Where an agreement provides for a fee payable in several circumstances including but not limited to breach it may not be a penalty
Edgeworth took an assignment of a junior loan agreement, and an upside fee agreement ("FA"). The FA provided that the defendant would pay a fee on a "Payment Event" which included mandatory repayment upon cross default of the junior loan. Edgeworth applied for an order for payment of a fee under the FA of c. €105 million. Ramblas argued that the fee was a penalty and so not enforceable.
The court decided that the fee was not a penalty for the following reasons:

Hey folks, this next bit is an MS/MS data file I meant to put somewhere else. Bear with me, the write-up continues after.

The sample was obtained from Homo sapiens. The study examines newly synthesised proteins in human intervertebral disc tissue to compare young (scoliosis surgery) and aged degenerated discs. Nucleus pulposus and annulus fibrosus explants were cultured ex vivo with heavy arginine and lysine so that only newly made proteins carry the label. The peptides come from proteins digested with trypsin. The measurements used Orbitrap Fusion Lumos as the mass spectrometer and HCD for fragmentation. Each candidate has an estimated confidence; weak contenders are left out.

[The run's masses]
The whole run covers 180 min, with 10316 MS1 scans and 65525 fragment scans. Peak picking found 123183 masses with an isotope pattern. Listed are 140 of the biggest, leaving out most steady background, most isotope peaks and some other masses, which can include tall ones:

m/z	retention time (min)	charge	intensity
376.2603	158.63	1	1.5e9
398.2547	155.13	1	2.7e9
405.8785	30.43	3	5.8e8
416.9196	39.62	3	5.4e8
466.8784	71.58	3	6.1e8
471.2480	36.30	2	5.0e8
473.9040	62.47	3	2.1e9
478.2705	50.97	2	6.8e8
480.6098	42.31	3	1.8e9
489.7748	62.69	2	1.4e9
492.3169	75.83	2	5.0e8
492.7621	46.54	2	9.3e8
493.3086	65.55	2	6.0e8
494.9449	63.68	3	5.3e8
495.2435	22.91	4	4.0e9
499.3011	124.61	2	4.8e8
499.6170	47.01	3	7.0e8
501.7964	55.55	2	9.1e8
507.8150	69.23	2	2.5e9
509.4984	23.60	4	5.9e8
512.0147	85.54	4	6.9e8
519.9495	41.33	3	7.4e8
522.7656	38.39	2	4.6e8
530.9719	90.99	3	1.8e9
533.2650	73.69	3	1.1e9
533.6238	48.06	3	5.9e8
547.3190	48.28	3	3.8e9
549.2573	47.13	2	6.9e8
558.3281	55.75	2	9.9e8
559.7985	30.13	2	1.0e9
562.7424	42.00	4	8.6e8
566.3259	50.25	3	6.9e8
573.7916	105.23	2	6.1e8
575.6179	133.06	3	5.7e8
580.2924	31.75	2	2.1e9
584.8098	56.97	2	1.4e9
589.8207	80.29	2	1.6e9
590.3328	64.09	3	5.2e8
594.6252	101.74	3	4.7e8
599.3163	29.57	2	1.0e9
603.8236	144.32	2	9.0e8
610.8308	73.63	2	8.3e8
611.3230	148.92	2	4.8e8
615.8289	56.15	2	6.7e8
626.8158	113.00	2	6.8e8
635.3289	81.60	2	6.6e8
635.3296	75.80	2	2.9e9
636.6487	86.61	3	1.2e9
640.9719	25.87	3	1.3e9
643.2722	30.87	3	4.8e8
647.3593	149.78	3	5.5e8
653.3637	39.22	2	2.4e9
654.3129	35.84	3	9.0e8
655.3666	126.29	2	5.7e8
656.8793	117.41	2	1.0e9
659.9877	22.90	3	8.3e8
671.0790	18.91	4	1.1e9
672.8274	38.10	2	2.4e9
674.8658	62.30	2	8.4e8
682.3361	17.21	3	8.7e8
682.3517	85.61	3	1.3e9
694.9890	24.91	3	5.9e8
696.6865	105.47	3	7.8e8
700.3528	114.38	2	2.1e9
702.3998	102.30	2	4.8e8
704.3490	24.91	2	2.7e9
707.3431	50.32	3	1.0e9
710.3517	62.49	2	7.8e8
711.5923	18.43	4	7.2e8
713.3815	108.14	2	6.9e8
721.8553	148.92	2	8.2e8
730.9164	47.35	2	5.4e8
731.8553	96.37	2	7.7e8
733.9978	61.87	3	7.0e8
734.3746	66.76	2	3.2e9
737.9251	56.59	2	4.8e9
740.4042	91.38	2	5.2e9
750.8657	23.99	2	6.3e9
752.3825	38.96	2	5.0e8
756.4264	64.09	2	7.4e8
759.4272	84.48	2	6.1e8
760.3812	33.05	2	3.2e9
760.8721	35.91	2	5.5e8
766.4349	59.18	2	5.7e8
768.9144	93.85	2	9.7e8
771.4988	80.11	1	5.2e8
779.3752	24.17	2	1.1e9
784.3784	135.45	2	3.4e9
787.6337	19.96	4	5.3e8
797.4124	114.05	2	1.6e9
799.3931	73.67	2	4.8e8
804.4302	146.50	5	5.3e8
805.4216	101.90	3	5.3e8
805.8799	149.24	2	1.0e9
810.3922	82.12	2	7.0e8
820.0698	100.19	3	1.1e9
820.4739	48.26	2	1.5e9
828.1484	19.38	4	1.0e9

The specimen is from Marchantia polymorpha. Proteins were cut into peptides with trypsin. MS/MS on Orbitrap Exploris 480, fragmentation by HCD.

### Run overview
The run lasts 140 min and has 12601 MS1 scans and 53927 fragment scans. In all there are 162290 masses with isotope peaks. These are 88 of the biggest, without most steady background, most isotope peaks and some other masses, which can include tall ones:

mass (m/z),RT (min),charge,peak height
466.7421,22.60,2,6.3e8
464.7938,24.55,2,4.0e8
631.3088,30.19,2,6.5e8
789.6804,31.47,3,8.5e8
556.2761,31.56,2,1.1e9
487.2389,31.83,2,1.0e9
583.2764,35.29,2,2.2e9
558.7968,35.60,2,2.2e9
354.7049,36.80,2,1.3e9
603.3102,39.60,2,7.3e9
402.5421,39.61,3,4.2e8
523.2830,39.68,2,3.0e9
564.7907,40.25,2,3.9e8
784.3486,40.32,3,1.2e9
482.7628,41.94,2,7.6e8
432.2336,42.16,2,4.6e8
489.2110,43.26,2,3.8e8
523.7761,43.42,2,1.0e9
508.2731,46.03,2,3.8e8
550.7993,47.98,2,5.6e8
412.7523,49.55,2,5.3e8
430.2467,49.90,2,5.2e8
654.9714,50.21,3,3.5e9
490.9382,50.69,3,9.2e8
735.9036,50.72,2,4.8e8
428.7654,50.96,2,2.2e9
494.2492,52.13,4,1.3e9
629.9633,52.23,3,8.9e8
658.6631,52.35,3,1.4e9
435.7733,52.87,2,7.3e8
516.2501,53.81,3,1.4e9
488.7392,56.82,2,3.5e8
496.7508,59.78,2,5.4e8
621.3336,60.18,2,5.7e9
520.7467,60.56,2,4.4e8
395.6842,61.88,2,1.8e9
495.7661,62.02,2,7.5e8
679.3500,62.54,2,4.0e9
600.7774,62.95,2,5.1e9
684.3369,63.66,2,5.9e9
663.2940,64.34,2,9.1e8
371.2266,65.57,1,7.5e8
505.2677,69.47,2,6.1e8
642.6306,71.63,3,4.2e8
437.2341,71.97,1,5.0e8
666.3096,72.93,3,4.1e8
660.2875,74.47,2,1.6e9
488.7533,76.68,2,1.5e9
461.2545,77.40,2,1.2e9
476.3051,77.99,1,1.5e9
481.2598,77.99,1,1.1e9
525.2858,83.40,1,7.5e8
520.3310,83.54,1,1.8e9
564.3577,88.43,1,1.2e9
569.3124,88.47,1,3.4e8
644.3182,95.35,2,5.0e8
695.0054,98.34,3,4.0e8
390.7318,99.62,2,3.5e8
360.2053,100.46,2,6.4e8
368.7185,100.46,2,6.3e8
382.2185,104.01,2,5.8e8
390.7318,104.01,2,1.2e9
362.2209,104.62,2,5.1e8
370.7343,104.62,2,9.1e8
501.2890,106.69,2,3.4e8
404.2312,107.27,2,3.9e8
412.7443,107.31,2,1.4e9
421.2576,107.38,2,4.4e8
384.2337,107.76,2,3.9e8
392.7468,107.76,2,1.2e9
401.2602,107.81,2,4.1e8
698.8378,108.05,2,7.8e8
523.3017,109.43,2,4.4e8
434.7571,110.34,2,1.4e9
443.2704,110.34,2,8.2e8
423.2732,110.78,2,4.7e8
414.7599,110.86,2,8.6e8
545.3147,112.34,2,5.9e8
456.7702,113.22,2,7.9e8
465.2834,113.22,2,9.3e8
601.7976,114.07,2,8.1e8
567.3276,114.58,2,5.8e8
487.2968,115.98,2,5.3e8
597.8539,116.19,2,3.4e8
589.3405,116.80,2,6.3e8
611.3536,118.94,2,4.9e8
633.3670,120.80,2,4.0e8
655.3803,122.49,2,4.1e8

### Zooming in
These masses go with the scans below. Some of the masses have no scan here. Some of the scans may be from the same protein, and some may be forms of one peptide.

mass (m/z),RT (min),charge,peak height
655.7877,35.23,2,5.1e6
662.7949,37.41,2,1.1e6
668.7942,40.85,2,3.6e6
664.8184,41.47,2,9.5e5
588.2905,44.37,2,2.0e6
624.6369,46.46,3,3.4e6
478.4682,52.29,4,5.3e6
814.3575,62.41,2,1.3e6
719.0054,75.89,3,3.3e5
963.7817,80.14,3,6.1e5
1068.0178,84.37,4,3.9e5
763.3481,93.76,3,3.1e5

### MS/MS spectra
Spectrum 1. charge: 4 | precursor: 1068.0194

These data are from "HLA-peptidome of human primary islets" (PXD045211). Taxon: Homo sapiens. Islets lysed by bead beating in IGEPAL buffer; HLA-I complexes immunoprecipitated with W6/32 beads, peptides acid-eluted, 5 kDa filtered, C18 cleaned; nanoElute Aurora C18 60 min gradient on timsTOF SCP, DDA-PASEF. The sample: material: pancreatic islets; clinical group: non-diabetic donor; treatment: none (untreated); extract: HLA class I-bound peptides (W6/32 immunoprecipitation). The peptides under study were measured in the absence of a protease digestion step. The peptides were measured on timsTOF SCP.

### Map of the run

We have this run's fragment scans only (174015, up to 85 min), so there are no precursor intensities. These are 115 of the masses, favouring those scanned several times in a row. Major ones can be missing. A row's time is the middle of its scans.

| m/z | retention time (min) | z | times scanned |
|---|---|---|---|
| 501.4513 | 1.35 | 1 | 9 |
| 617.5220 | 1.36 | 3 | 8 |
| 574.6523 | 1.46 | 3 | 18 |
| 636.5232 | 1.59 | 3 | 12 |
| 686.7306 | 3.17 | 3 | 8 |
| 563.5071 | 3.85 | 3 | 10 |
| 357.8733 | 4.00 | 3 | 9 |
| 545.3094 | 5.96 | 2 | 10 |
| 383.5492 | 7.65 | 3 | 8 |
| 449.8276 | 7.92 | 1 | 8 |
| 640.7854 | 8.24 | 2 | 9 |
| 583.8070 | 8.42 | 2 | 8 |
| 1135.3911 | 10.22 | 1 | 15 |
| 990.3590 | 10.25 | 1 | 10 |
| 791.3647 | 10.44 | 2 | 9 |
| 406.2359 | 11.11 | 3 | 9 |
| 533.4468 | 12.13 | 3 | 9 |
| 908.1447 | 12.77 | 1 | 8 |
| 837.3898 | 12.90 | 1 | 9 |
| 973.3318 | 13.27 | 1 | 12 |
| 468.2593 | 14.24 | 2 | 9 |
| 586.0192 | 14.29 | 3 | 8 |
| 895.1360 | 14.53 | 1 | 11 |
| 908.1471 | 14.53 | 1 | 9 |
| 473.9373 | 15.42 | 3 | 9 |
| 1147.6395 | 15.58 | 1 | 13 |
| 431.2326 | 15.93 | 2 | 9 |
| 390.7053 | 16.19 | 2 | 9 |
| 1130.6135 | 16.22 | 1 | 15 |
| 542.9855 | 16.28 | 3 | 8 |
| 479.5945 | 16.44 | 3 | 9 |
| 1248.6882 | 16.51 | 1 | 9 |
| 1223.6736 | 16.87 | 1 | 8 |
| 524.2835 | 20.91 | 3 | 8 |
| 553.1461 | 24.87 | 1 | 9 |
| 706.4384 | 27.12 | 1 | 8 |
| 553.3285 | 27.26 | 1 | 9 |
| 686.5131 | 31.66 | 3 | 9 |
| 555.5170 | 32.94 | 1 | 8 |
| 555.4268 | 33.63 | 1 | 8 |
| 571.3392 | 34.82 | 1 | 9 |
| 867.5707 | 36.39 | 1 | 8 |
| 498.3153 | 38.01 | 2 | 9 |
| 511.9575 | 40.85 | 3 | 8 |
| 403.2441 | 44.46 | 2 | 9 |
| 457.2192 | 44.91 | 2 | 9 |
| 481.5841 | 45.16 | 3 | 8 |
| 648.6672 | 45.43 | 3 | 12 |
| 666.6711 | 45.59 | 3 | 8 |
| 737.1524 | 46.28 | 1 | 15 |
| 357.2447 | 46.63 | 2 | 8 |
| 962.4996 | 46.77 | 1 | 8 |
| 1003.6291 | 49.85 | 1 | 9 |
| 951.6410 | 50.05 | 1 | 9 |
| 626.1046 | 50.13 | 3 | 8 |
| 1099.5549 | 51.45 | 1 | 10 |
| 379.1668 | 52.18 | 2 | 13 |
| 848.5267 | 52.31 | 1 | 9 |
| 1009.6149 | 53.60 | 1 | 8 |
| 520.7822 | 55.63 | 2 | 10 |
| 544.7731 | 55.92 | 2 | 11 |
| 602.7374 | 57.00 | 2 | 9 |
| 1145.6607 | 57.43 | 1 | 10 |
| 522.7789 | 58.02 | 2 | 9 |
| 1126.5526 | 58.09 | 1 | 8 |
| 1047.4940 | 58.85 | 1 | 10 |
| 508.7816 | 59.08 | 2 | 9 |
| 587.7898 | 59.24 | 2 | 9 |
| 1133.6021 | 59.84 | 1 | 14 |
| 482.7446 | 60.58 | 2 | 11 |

- the fee became payable on any repayment of the junior loan, not just following acceleration for breach or default.
- in this case, Ramblas had not breached its contract as the Payment Event which cross defaulted the junior loan was a default on an associated loan agreement not the junior loan itself.
- the fee owed was a substantial sum, but the FA had been entered into during the immediate aftermath of the collapse of Lehman Brothers and the risks taken on by the lenders were substantial entitling them to a like reward.
The court will interpret contracts as a whole, as well as consider the context and circumstances in which it was made to assess if a payment provision is a void penalty. Clever drafting could save a clause which might otherwise be determined to be a void penalty, if the triggers for payment are drafted widely to include but not be limited to breach.